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Left ventricular hypertrophy (LVH)

See brief interpretation of 12 lead EKG above

Left ventricular hypertrophy (LVH) is present when the wall thickness of the left ventricle is increased. The hypertrophy of the left ventricle may produce:

  • Increased QRS voltage: a deep S wave in V1 and a large R wave in V5 and V6. This is partly due to the increased ventricular mass in close proximity with the chest (V5 and V6 are “looking” directly at the thick left ventricle).
  • Left axis deviation (LAD): the electrical axis will tend to deviate to the left.
  • Broadened QRS complex (more than 90 msec).
  • ST segment depression and T wave inversion in the lateral leads. This is commonly referred to as a “left ventricular strain” pattern.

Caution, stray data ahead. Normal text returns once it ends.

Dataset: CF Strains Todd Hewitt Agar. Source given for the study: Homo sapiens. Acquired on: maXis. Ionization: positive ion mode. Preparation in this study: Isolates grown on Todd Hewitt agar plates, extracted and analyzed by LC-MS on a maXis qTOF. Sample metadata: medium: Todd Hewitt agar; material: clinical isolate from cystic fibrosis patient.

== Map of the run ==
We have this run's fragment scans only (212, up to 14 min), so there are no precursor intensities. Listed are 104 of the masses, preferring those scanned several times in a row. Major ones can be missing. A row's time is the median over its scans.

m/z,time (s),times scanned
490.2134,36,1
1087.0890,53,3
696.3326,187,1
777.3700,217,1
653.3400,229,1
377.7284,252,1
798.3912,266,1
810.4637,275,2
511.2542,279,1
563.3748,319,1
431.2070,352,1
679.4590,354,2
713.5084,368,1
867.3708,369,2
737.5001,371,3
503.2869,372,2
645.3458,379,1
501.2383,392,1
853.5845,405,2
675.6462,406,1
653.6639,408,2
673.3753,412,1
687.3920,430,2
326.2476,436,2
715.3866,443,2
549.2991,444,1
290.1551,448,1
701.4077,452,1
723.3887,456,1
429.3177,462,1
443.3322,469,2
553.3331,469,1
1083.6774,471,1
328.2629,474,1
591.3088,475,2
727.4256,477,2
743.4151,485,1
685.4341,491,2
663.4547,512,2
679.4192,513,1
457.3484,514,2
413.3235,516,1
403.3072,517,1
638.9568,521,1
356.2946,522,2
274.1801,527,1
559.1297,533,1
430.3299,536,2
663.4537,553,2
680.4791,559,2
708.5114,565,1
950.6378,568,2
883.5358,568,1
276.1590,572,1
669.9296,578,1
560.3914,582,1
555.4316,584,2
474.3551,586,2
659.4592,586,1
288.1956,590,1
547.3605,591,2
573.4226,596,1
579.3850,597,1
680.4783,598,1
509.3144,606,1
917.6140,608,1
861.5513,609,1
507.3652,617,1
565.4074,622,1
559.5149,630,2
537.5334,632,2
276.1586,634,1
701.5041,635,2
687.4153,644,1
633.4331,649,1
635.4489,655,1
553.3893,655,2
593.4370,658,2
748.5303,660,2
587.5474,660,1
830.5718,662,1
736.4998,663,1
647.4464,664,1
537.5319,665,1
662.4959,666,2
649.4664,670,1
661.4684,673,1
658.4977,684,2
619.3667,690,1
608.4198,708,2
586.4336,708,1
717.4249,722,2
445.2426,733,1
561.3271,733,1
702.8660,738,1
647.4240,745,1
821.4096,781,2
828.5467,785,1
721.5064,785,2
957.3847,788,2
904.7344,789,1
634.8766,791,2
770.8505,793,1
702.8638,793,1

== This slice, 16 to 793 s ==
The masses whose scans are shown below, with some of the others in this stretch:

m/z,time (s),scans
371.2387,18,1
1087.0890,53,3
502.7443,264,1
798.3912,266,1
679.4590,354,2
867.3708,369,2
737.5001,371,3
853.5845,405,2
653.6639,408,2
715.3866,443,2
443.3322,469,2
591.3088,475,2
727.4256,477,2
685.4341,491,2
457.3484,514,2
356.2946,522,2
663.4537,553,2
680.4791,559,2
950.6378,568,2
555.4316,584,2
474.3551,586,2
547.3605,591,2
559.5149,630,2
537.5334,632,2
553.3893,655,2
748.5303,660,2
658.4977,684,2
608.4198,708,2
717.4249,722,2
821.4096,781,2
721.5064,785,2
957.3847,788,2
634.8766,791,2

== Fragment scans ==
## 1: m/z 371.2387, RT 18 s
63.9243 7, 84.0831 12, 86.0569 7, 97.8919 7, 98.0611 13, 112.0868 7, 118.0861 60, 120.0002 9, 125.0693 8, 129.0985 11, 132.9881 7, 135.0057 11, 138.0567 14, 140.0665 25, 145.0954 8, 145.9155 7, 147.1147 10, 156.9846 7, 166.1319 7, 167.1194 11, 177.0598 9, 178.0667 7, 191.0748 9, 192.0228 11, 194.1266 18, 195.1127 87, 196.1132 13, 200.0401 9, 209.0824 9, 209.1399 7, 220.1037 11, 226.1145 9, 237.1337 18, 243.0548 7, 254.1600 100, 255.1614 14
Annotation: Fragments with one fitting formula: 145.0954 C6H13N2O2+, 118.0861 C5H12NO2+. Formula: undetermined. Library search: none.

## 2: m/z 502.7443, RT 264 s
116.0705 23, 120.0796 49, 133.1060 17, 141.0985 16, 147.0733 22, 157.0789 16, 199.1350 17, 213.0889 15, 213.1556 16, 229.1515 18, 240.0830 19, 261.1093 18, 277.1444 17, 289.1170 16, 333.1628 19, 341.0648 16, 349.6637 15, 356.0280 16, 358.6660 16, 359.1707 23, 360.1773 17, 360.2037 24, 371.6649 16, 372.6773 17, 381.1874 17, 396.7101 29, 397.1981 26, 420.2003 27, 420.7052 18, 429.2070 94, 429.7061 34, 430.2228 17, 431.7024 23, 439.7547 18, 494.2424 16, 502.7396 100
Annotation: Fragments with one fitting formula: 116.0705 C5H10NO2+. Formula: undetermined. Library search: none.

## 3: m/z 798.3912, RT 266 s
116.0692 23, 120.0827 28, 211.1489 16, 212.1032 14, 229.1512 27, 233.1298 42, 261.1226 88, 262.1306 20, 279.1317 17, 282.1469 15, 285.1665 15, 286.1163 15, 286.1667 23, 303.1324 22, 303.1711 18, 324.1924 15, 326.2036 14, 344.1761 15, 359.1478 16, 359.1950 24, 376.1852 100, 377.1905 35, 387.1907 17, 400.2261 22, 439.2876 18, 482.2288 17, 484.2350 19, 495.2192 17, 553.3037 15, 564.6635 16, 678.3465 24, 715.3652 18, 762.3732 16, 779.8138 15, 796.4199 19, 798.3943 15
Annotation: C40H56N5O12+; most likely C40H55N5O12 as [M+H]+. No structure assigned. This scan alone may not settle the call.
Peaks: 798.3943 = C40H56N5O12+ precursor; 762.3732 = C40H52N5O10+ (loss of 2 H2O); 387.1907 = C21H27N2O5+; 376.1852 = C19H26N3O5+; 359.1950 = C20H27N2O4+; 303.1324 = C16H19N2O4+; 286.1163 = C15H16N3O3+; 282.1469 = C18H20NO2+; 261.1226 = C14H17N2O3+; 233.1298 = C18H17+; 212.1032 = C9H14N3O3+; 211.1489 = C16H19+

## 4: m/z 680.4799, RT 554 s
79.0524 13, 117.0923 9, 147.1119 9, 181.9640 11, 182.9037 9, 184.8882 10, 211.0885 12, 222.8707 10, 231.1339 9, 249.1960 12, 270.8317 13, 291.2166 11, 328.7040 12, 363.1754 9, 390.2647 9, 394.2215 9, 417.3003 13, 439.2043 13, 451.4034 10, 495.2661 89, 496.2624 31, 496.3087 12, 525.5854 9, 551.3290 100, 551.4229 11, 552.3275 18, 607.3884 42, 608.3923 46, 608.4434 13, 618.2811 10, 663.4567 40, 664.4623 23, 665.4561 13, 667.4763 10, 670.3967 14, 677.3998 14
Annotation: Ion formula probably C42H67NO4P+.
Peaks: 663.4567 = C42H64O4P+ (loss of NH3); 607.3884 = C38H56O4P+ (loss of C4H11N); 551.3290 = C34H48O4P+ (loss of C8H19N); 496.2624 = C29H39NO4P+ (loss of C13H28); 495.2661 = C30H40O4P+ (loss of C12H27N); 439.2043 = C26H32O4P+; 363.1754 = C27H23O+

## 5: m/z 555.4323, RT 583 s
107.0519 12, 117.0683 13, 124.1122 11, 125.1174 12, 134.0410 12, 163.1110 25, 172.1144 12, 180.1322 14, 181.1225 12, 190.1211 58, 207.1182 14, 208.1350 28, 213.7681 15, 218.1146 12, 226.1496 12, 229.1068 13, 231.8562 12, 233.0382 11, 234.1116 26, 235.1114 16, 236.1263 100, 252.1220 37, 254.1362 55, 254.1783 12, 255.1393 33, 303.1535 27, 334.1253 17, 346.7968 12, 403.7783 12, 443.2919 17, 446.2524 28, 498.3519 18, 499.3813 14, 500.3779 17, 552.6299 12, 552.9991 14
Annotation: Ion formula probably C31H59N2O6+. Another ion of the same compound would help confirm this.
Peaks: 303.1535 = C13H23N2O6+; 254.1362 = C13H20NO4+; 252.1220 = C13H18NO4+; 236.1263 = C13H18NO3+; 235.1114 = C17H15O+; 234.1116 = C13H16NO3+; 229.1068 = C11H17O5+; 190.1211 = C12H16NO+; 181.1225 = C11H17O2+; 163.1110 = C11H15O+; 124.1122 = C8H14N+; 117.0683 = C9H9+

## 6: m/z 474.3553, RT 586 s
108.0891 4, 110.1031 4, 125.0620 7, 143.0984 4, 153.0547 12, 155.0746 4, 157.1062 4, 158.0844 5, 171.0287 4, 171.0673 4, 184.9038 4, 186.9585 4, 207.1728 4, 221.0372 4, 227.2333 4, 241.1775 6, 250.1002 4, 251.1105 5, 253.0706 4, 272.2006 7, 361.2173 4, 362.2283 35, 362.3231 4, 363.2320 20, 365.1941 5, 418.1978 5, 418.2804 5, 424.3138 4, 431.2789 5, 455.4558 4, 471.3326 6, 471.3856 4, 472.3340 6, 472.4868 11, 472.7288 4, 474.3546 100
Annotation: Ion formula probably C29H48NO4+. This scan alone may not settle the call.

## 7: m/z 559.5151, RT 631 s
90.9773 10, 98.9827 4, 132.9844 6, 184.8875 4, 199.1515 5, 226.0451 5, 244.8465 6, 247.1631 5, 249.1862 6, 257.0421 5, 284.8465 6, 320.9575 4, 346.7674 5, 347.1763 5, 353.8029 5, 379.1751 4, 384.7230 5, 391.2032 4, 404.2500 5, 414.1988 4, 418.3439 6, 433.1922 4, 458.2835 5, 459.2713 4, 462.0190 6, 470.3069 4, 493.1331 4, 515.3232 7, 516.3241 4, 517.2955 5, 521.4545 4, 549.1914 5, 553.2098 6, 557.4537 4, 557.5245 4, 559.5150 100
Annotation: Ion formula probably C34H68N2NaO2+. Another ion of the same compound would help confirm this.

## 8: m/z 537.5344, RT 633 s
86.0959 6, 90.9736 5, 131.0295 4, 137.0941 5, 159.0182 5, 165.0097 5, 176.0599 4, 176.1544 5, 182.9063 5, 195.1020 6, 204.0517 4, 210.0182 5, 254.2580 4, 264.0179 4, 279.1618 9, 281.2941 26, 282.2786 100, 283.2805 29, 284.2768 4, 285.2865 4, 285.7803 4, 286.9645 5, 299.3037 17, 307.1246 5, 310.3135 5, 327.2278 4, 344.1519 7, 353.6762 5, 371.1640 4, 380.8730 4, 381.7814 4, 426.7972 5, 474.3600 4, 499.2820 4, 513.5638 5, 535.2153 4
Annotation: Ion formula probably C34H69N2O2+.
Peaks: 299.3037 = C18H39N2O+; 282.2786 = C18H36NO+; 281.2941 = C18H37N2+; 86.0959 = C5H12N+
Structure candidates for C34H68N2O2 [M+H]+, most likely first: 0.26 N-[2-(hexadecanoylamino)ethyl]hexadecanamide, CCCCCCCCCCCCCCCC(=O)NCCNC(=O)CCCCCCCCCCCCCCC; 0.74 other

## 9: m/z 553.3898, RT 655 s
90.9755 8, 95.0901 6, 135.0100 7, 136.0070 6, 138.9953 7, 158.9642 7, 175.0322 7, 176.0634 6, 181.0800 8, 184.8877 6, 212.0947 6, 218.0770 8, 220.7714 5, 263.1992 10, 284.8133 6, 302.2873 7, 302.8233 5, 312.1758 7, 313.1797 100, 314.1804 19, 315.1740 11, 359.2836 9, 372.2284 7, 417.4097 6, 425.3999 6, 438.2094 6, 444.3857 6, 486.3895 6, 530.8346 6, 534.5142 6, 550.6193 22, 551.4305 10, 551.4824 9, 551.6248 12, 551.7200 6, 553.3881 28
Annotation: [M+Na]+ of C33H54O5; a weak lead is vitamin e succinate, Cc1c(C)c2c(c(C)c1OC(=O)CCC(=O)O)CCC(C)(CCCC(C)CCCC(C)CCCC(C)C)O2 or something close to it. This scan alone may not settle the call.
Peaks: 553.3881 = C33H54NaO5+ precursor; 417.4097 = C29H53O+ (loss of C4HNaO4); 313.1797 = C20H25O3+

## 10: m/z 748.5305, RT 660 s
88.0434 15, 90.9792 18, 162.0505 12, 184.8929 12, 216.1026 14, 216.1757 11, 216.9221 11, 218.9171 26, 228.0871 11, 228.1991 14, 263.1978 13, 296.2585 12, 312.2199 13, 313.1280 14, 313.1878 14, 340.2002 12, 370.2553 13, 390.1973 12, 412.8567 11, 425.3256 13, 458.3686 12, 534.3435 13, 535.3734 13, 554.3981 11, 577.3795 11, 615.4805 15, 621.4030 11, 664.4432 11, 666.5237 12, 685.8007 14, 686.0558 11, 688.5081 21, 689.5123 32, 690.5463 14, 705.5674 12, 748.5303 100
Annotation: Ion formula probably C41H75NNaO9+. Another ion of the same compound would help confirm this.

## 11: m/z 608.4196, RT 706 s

• EKG findings consistent with left atrial enlargement (p-mitrale).

It is important to recognize the EKG pattern as these findings predict higher morbidity and mortality regardless of the cause. Also the EKG pattern may mimic other conditions such as myocardial ischemia.

Many different criteria or point scores have been suggested to diagnose LVH on the EKG. The classic LVH criteria presented by Sokolow and Lyon in the 1940s are:

  • S-wave in V1 plus the R-wave in V5 or V6 (whichever is larger) greater than 3.5 mV (corresponding to 35 mm on standard 10 mm/mV calibration).

Other criteria such as the Cornell voltage criteria may also be useful:

  • S wave i V3 + R in aVL more than 2.8 mV (28 mm) in men and 2.0 mV (20 mm) in women.

However, no set of criteria can safely diagnose or rule out LVH. Therefore a patient with suspected left ventricular hypertrophy – with or without the EKG changes – should always undergo echocardiography to confirm the diagnosis.

Left ventricular hypertrophy may be due to hypertension, aortic valve disease or hypertrophic cardiomyopathy.

— Troels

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